Studies such as these led critical care physicians to form the ICU Liberation Collaborative to rethink critical care medicine. At Vanderbilt, Sevin and Jackson headed up one of the world's first post-ICU clinics, which uses an interdisciplinary team to help patients maximize their functioning. They redesigned their critical care unit in a way that allows families to spend the night and that encourages patient mobility. Both Needham and Weinhouse continue tracking patient outcomes.
Even before the novel coronavirus struck, the United States — and the world — had begun to realize that graduating from the ICU was only the start of what was often an extensive recovery.
The Long Road Back
When COVID-19 patients began flooding intensive care wards around the world, physicians scrambled to meet their complex and desperate acute medical needs. Over the past few months, physicians have focused on keeping these patients alive. "We've never seen anything like it ― not even during polio — with the sheer number of patients, all with respiratory distress," Needham said.
But he and his colleagues know this is only the beginning.
"We're aware that survivorship issues are coming. There's going to be a wave of sick people who survived the coronavirus but are going to need more help," Weinhouse said.
Intensivists have been drawing on PICS research in their fight to help COVID-19 patients. Work from the past few years has shown that although sedation is required during intubation itself, not everyone needs it while on a ventilator. Titrating down sedating medication helps reduce delirium, Wang says. Such medication has been shown to contribute to later cognitive problems. Needham's studies showing that prolonged bedrest by ICU patients causes muscular atrophy has led him to encourage patients to move as much as possible. With the help of physical therapists, many patients on ventilators can be awake, alert, and moving around the ward.
One of the biggest challenges critical-care coronavirus patients face is prolonged isolation. The constant presence of a familiar face helps orient confused and delirious patients and provides emotional support during a frightening time. But because the immediate need for infection control outweighs these benefits, few hospitals allow visitors, especially for COVID-19 patients.
To address this, some units have been using video technology to allow loved ones to call in. At Johns Hopkins, physicians have also been relying on the expertise of occupational therapists (OTs). Needham says that one OT found that rubbing the hand and back of an agitated, delirious patient helped soothe and calm him better than many medications.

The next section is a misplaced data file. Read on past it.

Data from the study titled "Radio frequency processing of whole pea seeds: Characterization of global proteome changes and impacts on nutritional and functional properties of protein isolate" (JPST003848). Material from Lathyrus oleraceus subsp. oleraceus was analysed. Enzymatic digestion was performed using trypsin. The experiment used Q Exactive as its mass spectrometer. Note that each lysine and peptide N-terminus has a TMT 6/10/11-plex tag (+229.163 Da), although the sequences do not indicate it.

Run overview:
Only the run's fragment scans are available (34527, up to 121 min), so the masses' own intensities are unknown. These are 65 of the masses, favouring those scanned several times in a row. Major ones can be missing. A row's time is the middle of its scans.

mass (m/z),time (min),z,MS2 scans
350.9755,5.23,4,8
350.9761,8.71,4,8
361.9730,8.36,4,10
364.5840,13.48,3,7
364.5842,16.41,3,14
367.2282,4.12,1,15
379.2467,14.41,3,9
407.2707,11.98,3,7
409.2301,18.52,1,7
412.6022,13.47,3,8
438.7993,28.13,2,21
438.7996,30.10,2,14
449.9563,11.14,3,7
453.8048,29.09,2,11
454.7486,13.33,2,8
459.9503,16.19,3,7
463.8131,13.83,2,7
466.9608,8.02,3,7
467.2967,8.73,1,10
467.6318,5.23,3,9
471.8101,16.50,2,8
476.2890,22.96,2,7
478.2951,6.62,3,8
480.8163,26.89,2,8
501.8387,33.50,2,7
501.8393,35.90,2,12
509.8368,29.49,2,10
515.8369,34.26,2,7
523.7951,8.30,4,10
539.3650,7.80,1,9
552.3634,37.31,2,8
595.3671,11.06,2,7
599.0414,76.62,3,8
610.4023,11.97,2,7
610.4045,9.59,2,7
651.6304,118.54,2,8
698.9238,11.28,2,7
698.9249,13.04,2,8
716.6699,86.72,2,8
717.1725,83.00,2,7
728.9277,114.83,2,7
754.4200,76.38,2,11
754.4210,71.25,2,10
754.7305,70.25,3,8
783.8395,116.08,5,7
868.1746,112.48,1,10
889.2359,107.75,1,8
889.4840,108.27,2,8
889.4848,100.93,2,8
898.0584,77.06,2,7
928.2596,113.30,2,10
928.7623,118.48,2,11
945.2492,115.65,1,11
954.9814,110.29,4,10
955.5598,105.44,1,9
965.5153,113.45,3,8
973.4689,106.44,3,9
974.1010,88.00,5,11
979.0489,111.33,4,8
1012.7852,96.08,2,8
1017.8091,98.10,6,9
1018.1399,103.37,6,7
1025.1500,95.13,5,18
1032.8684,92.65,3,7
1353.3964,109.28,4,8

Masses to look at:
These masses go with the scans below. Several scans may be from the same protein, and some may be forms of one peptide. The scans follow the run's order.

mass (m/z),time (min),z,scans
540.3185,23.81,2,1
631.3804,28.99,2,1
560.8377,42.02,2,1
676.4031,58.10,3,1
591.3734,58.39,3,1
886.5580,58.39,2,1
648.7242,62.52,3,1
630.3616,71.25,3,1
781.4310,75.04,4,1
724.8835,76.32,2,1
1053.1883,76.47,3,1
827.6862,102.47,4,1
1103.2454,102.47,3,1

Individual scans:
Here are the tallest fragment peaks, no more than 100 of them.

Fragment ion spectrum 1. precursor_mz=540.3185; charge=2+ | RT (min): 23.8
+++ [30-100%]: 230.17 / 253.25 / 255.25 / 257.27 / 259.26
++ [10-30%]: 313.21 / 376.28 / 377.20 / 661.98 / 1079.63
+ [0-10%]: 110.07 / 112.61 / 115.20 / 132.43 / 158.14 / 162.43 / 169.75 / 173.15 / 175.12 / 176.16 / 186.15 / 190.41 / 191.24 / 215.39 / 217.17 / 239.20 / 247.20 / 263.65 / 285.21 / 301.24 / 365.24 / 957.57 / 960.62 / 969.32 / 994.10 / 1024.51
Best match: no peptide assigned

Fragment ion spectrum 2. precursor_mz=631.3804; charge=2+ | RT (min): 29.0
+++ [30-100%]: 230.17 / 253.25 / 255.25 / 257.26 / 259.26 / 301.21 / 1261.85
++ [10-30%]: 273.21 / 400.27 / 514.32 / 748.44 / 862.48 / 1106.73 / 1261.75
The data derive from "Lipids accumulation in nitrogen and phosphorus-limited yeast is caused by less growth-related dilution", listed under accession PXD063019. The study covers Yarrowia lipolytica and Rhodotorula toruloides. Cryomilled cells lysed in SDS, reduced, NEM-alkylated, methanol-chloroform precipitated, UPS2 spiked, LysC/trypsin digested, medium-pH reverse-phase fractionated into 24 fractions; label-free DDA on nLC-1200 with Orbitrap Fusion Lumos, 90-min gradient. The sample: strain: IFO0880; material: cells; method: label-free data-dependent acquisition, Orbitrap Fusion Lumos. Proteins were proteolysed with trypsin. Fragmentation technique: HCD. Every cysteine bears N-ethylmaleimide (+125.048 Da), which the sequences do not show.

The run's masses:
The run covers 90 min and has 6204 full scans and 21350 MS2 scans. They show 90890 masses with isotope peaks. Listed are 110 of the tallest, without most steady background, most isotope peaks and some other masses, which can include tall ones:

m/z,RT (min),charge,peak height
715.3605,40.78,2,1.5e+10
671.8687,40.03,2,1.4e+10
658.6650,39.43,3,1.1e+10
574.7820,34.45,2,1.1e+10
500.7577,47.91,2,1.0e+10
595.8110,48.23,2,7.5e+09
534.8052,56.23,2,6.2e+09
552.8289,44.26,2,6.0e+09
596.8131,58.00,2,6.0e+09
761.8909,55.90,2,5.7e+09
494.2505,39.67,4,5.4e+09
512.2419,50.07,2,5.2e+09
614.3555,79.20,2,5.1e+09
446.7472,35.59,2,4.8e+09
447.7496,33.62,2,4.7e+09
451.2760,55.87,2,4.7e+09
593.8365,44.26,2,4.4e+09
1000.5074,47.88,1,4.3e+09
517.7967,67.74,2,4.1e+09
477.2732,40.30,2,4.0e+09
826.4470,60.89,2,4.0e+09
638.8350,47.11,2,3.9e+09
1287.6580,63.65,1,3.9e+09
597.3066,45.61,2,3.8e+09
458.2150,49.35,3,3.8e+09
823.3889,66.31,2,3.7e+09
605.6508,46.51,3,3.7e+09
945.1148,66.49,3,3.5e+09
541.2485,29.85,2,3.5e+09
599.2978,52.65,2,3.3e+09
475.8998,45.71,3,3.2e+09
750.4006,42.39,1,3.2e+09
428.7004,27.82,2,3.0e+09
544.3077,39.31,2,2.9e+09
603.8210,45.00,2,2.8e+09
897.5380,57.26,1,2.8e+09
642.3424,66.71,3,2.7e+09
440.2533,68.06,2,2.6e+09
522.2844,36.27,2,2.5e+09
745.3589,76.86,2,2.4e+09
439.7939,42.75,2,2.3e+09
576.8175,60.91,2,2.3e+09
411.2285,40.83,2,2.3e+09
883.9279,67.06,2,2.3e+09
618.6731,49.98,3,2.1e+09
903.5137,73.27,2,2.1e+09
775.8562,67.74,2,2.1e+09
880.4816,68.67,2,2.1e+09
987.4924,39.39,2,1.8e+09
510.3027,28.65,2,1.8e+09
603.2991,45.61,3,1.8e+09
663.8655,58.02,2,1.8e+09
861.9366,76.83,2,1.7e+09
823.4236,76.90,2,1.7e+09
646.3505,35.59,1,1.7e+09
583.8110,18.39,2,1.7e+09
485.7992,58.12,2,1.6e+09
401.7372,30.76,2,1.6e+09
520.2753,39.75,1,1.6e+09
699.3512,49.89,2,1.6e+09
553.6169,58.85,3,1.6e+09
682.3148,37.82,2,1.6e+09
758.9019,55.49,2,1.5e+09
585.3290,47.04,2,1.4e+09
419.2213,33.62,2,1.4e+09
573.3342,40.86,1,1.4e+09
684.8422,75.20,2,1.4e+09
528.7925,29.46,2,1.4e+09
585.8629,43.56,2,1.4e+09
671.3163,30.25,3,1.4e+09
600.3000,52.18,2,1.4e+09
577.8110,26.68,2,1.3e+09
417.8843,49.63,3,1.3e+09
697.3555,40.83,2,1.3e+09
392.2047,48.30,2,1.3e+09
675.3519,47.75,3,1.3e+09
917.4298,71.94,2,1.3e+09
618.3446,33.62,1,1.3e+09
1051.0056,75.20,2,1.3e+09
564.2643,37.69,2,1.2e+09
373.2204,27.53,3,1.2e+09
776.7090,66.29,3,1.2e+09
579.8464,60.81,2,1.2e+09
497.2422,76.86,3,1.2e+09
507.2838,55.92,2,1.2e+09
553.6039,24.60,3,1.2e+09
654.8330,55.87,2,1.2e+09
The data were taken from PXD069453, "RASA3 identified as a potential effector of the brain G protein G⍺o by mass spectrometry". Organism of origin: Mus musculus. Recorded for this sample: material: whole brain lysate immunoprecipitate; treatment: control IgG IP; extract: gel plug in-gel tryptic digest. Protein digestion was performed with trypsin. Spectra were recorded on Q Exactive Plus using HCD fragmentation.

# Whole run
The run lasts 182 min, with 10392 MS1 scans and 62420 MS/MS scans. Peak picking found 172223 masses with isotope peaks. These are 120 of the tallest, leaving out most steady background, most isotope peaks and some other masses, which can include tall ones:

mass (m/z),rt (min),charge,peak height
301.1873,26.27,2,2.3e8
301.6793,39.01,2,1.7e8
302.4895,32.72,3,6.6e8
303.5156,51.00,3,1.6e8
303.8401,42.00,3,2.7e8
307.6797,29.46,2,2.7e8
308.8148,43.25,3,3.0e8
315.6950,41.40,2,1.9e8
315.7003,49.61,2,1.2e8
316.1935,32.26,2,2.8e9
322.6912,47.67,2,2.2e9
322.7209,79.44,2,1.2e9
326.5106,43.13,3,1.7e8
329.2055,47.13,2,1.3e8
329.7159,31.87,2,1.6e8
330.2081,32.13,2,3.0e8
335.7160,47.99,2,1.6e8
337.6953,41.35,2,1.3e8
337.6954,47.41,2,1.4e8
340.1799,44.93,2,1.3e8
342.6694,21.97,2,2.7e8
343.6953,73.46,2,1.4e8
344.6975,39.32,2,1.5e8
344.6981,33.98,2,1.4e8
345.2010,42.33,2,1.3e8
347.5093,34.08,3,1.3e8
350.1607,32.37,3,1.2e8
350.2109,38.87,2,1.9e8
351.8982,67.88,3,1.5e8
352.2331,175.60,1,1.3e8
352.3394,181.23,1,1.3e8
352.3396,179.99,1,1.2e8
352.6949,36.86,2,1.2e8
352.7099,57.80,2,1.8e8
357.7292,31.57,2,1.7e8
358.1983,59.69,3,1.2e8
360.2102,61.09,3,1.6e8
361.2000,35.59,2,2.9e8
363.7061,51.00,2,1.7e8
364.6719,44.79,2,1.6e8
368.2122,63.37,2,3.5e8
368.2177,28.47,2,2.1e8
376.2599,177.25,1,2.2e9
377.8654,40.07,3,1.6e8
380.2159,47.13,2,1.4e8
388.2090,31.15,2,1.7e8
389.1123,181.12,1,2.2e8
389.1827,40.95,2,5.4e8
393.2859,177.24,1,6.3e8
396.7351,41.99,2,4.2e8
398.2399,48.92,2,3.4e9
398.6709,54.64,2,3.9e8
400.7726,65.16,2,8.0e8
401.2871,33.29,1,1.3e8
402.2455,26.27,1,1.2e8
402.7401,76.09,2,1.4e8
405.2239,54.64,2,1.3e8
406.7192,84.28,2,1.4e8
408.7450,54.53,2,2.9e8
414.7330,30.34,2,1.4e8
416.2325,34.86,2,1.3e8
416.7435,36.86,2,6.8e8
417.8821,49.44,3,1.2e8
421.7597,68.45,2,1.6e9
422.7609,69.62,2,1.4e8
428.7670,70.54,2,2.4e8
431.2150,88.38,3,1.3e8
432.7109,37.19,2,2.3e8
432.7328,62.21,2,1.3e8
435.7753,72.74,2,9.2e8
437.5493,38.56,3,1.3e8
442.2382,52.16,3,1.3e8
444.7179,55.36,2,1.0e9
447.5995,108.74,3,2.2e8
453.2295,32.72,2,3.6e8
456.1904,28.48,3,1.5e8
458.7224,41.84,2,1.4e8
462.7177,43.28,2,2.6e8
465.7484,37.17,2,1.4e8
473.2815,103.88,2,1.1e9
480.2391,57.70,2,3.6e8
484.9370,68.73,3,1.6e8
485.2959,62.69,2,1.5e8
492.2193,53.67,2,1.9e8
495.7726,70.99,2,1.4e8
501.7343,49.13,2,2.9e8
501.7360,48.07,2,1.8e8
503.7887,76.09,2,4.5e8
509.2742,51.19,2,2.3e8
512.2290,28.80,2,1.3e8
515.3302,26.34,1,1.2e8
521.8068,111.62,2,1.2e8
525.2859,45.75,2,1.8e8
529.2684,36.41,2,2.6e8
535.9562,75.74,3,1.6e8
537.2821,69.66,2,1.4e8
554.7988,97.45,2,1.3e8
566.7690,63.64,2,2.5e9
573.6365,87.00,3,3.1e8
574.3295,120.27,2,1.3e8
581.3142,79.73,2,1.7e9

Ronan, who spent 5 days in intensive care, echoes that problem. She says she found the relative lack of human contact to be one of the most challenging parts of being in a bed on a COVID-19 ward. Separated from her husband and daughter, suffering from high fever and severe illness, she lost all track of time.
Her return home was difficult, too. Although her job as a home health nurse had prepared her on some level for the challenges she would face after discharge, Ronan says the hospital provided little practical help.
"Everything is so much harder at home, even little things like going to the bathroom," she said. "I feel like I'm trying to bail out a sinking ship with a teacup."
Khan and other physicians, aware of the challenges Ronan and others face once home, aim to create post-ICU clinics specifically for COVID-19 patients. They want to build what Khan calls a "one-stop shop" for all the support patients need to recover. Some of that can be provided via telehealth, which may also help ease the physical burden.
Because there's so much physicians don't know about the coronavirus, Johnson says, such clinics are not only a chance to help the sickest COVID-19 patients, they will also help researchers learn more about the virus and improve critical care for other illnesses.
Today, nearly 2 months after discharge, Ronan is back on the job but struggles with a persistent cough — likely due to the lung damage she sustained while ill. She has constant fatigue, as well as ongoing upset stomach from all the medications she took to reduce fever and body aches. When she dons a mask for work, the tangible reminder of her hospital stay sends her into a panic attack. Physically, she's weaker than before.
Researchers are still trying to understand everything that Ronan and other COVID-19 patients need to move on with their lives after being in the ICU. Mysteries abound, but the ground laid by Sevin, Needham, Weinhouse, and others has provided a solid foundation on which to build.
Carrie Arnold is a public-health journalist based in Virginia.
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Cite this: After the ICU: A 'Fraternity of People Who Are Struggling' - Medscape - Jun 18, 2020.